Folinic acid can be easily converted to other reduced derivatives of folic acid. Therefore, it’s considered to be a vitamer of the B9 complex. As indicated in Medical, this means that its vitamin activity is more or less interchangeable with that of folate and folic acid when used. Its main utility in clinical medicine is to counteract the toxicity of certain chemotherapeutic agents.

It’s important to note that folinic acid exists naturally in the human body. This compound represents approximately 90% of the functional derivatives of folate in blood plasma, which has made it a very important agent for medical practice. In addition to the aforementioned uses, it’s also administered in cases of colitis, neural tube defects, and cognitive dysfunction in the elderly.

A pregnant woman holding a vial of blood.
Pregnancy and anemia are two conditions in which the B complex becomes relevant.

The differences between folic acid and folinic acid

Although they’re sometimes used in clinical practice as interchangeable terms, the truth is that there are several differences between folic acid and folinic acid. We’ll discuss them below.

1. Chemical composition

According to the IUPAC nomenclature, folic acid is formulated as follows: (2S) -2 – [(4 – {[(2-amino-4-hydroxypteridin-6-yl) methyl] amino} phenyl) formamide] pentanedioic acid. On the other hand, folinic acid has the following formula: (S) -2- [4 – [(2-amino-5-formyl-4-oxo-5,6,7,8-tetrahydro-1H-pteridin-6- yl) methylamino] benzoyl] aminopentanedioic acid.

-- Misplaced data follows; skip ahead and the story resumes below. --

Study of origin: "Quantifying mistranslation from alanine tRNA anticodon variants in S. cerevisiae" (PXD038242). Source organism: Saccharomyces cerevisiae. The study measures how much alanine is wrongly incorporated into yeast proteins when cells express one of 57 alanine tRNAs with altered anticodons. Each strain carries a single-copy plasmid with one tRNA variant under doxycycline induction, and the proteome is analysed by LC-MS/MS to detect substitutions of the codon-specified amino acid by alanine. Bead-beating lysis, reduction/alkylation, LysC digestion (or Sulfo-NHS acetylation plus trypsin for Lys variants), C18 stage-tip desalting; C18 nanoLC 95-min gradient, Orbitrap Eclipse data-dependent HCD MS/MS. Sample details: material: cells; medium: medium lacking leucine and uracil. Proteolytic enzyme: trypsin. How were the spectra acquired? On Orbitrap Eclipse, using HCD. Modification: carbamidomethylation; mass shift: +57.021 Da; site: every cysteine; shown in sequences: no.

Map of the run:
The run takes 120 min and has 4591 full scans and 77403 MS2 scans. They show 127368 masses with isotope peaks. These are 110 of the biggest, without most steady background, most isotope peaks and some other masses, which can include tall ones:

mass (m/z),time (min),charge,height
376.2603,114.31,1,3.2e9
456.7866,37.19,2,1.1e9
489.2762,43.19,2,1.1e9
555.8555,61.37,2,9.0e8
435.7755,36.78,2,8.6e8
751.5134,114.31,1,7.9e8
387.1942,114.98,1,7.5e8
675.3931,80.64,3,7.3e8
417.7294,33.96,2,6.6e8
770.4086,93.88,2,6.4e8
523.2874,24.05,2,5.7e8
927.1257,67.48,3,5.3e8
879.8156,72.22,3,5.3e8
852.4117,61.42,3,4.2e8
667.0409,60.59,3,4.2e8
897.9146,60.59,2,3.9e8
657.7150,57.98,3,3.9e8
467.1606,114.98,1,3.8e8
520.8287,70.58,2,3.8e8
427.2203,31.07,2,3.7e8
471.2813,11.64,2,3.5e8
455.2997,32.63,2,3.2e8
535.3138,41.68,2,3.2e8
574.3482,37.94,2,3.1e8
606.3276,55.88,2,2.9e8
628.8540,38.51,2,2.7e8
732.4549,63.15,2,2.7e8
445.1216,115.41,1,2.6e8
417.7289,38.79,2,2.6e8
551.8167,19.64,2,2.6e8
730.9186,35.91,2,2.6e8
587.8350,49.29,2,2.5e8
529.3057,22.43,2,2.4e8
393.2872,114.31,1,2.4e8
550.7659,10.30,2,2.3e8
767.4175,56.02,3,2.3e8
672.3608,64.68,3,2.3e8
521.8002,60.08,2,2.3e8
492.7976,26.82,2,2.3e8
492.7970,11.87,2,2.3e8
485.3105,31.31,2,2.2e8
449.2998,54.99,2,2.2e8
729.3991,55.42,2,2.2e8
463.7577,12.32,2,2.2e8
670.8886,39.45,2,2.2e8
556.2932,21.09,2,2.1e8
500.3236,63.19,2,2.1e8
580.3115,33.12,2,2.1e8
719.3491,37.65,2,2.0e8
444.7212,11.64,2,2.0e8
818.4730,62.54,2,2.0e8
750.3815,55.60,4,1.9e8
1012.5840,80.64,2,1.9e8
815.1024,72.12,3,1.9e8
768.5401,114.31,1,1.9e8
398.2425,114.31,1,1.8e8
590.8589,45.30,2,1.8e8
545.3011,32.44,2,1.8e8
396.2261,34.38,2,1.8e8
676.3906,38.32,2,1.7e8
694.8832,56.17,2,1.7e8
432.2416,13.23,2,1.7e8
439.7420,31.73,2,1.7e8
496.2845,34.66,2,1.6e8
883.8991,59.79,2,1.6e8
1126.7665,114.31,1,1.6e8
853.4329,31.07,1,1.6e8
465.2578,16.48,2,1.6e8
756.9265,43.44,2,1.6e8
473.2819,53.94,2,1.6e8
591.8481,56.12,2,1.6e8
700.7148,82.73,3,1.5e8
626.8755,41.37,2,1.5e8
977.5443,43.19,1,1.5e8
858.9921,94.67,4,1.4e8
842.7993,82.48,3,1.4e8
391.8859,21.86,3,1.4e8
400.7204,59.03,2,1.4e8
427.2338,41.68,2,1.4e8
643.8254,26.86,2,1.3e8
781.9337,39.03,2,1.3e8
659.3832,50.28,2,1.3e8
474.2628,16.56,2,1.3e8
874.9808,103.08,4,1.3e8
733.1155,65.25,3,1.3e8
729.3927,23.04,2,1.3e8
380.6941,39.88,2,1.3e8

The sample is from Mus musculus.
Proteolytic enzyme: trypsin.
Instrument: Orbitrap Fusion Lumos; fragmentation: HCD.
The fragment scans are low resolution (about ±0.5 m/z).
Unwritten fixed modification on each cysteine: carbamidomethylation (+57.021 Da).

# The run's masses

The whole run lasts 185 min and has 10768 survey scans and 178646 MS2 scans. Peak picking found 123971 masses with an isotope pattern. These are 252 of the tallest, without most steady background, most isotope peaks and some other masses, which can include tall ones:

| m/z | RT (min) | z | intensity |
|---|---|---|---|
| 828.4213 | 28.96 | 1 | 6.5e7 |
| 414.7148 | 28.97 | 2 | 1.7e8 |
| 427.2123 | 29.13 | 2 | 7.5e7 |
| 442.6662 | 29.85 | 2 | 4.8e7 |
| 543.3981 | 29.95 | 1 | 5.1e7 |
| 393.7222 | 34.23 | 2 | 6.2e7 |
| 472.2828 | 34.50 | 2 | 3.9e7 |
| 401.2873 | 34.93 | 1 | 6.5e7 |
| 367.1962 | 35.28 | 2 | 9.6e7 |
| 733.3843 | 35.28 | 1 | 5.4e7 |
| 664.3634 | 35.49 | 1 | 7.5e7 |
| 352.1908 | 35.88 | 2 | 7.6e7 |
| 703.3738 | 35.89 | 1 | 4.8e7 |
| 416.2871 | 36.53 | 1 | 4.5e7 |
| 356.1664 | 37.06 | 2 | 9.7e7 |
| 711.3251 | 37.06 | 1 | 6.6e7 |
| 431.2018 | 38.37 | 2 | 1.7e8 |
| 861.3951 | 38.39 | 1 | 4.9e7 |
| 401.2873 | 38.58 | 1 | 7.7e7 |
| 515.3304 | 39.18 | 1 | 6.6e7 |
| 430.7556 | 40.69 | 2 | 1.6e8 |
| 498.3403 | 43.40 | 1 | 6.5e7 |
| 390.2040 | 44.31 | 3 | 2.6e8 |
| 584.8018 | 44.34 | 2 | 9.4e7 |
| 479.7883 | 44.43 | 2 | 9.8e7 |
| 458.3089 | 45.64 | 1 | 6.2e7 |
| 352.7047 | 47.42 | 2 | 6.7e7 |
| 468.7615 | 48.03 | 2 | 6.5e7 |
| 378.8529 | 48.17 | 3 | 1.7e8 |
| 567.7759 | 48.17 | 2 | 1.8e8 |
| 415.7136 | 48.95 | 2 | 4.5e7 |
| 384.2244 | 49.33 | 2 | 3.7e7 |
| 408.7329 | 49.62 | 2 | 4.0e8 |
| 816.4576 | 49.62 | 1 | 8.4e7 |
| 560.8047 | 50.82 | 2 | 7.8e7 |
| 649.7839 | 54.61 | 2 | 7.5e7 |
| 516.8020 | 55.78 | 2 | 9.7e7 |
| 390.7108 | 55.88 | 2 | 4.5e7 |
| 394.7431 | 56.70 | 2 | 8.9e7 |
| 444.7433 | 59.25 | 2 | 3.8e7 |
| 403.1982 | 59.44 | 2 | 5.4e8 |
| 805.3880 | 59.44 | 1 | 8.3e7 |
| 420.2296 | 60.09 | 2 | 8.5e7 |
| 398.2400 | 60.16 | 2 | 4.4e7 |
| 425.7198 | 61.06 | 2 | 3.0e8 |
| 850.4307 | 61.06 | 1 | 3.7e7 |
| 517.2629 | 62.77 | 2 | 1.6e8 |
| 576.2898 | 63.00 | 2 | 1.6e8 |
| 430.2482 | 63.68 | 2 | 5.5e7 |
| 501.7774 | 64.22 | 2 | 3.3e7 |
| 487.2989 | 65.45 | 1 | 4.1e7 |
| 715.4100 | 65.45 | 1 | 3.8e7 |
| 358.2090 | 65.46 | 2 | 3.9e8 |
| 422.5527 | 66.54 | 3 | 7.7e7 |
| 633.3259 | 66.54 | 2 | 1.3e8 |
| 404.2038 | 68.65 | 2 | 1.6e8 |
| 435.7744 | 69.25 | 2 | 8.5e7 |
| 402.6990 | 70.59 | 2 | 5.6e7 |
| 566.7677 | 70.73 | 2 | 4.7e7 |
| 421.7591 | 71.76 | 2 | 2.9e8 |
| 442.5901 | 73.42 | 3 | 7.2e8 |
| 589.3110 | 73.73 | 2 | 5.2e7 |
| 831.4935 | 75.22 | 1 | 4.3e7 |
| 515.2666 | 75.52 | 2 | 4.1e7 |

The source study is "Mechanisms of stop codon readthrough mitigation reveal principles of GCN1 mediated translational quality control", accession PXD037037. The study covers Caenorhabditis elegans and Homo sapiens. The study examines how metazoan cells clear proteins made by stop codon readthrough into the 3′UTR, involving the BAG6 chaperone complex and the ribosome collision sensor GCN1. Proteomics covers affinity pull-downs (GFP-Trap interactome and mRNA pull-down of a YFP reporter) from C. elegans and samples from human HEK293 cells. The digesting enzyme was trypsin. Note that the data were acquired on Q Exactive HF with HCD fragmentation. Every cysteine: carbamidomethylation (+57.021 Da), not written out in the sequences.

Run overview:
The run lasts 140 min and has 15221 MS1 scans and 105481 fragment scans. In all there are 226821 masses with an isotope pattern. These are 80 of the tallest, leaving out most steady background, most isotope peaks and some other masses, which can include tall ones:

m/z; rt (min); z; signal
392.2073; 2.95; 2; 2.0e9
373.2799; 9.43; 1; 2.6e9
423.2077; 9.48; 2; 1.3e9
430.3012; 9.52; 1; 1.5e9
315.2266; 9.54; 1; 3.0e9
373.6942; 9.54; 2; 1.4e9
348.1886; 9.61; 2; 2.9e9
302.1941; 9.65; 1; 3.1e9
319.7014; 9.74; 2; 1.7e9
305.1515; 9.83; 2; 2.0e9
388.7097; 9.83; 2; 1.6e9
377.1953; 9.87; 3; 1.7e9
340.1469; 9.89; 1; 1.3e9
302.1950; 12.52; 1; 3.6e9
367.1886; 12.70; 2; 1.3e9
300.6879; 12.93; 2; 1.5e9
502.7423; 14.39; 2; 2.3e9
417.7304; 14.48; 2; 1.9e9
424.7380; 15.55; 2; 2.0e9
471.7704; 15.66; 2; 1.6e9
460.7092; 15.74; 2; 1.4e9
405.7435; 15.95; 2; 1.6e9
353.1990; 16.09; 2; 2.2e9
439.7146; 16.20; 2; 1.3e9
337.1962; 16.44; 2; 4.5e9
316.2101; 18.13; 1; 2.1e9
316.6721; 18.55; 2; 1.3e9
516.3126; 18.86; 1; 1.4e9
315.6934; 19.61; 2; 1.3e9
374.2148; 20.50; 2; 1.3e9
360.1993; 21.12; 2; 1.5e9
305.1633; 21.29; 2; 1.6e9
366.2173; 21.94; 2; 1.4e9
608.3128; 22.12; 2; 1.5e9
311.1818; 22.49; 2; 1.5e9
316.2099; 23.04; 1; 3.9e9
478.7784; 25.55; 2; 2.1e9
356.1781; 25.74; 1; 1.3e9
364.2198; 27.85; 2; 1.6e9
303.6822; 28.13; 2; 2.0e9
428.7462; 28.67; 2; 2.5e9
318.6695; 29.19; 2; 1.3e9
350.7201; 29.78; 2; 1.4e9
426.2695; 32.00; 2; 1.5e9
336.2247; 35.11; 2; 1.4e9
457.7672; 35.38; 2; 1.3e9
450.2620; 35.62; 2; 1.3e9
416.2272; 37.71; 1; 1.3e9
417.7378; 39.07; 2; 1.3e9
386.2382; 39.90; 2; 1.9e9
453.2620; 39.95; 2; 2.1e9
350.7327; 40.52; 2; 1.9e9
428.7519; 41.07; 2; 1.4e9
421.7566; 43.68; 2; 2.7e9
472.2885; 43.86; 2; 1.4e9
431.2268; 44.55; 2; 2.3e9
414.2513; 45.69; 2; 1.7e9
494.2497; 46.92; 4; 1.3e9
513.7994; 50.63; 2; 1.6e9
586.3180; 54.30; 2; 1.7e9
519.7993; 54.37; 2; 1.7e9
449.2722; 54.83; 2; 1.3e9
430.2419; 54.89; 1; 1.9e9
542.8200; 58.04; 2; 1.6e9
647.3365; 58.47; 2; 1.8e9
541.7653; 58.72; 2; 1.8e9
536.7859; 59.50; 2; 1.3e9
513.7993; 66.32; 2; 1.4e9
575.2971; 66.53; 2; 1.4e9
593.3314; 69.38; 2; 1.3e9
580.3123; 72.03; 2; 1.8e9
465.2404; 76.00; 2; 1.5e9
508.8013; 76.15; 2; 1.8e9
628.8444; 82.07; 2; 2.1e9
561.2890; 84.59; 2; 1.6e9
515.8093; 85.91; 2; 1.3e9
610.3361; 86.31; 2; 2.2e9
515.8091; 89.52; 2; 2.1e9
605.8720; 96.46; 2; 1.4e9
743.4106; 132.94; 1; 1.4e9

This formulation can be dizzying, but the underlying concept is simple: The chemical formula of the two compounds is different. Folinic acid is a reduced form of folic acid, meaning that it has gained electrons during a chemical process.

2. Biochemical pathways and mechanism of action

As indicated by the Statpearls medical portal, unmodified folic acid isn’t biologically active. For this reason, it’s administered in the form of dihydrofolate (DHF) and is converted in the body into tetrahydrofolate (THF, anion of tetrahydrofolic acid already mentioned) thanks to the function of the enzyme dihydrofolate reductase. THF is then transformed into 5-10-methylenetetrahydrofolate.

We’re not going to complicate this explanation any further, but it’s enough for you to know that 5-10-methylenetetrahydrofolate can take 2 organic routes at this point. Methionine synthesis or DNA synthesis. Both processes are essential, as they allow the manufacture of new cells by adding proteins or genetic information.

Folinic acid is an active analog of folic acid, which means that it’s ready to do its job as soon as it enters the human body. In other words, it doesn’t require the action of the enzyme dihydrofolate reductase to convert to THF. In any case, its biological function is the same: To generate nucleic acids, form DNA, and stabilize the genome.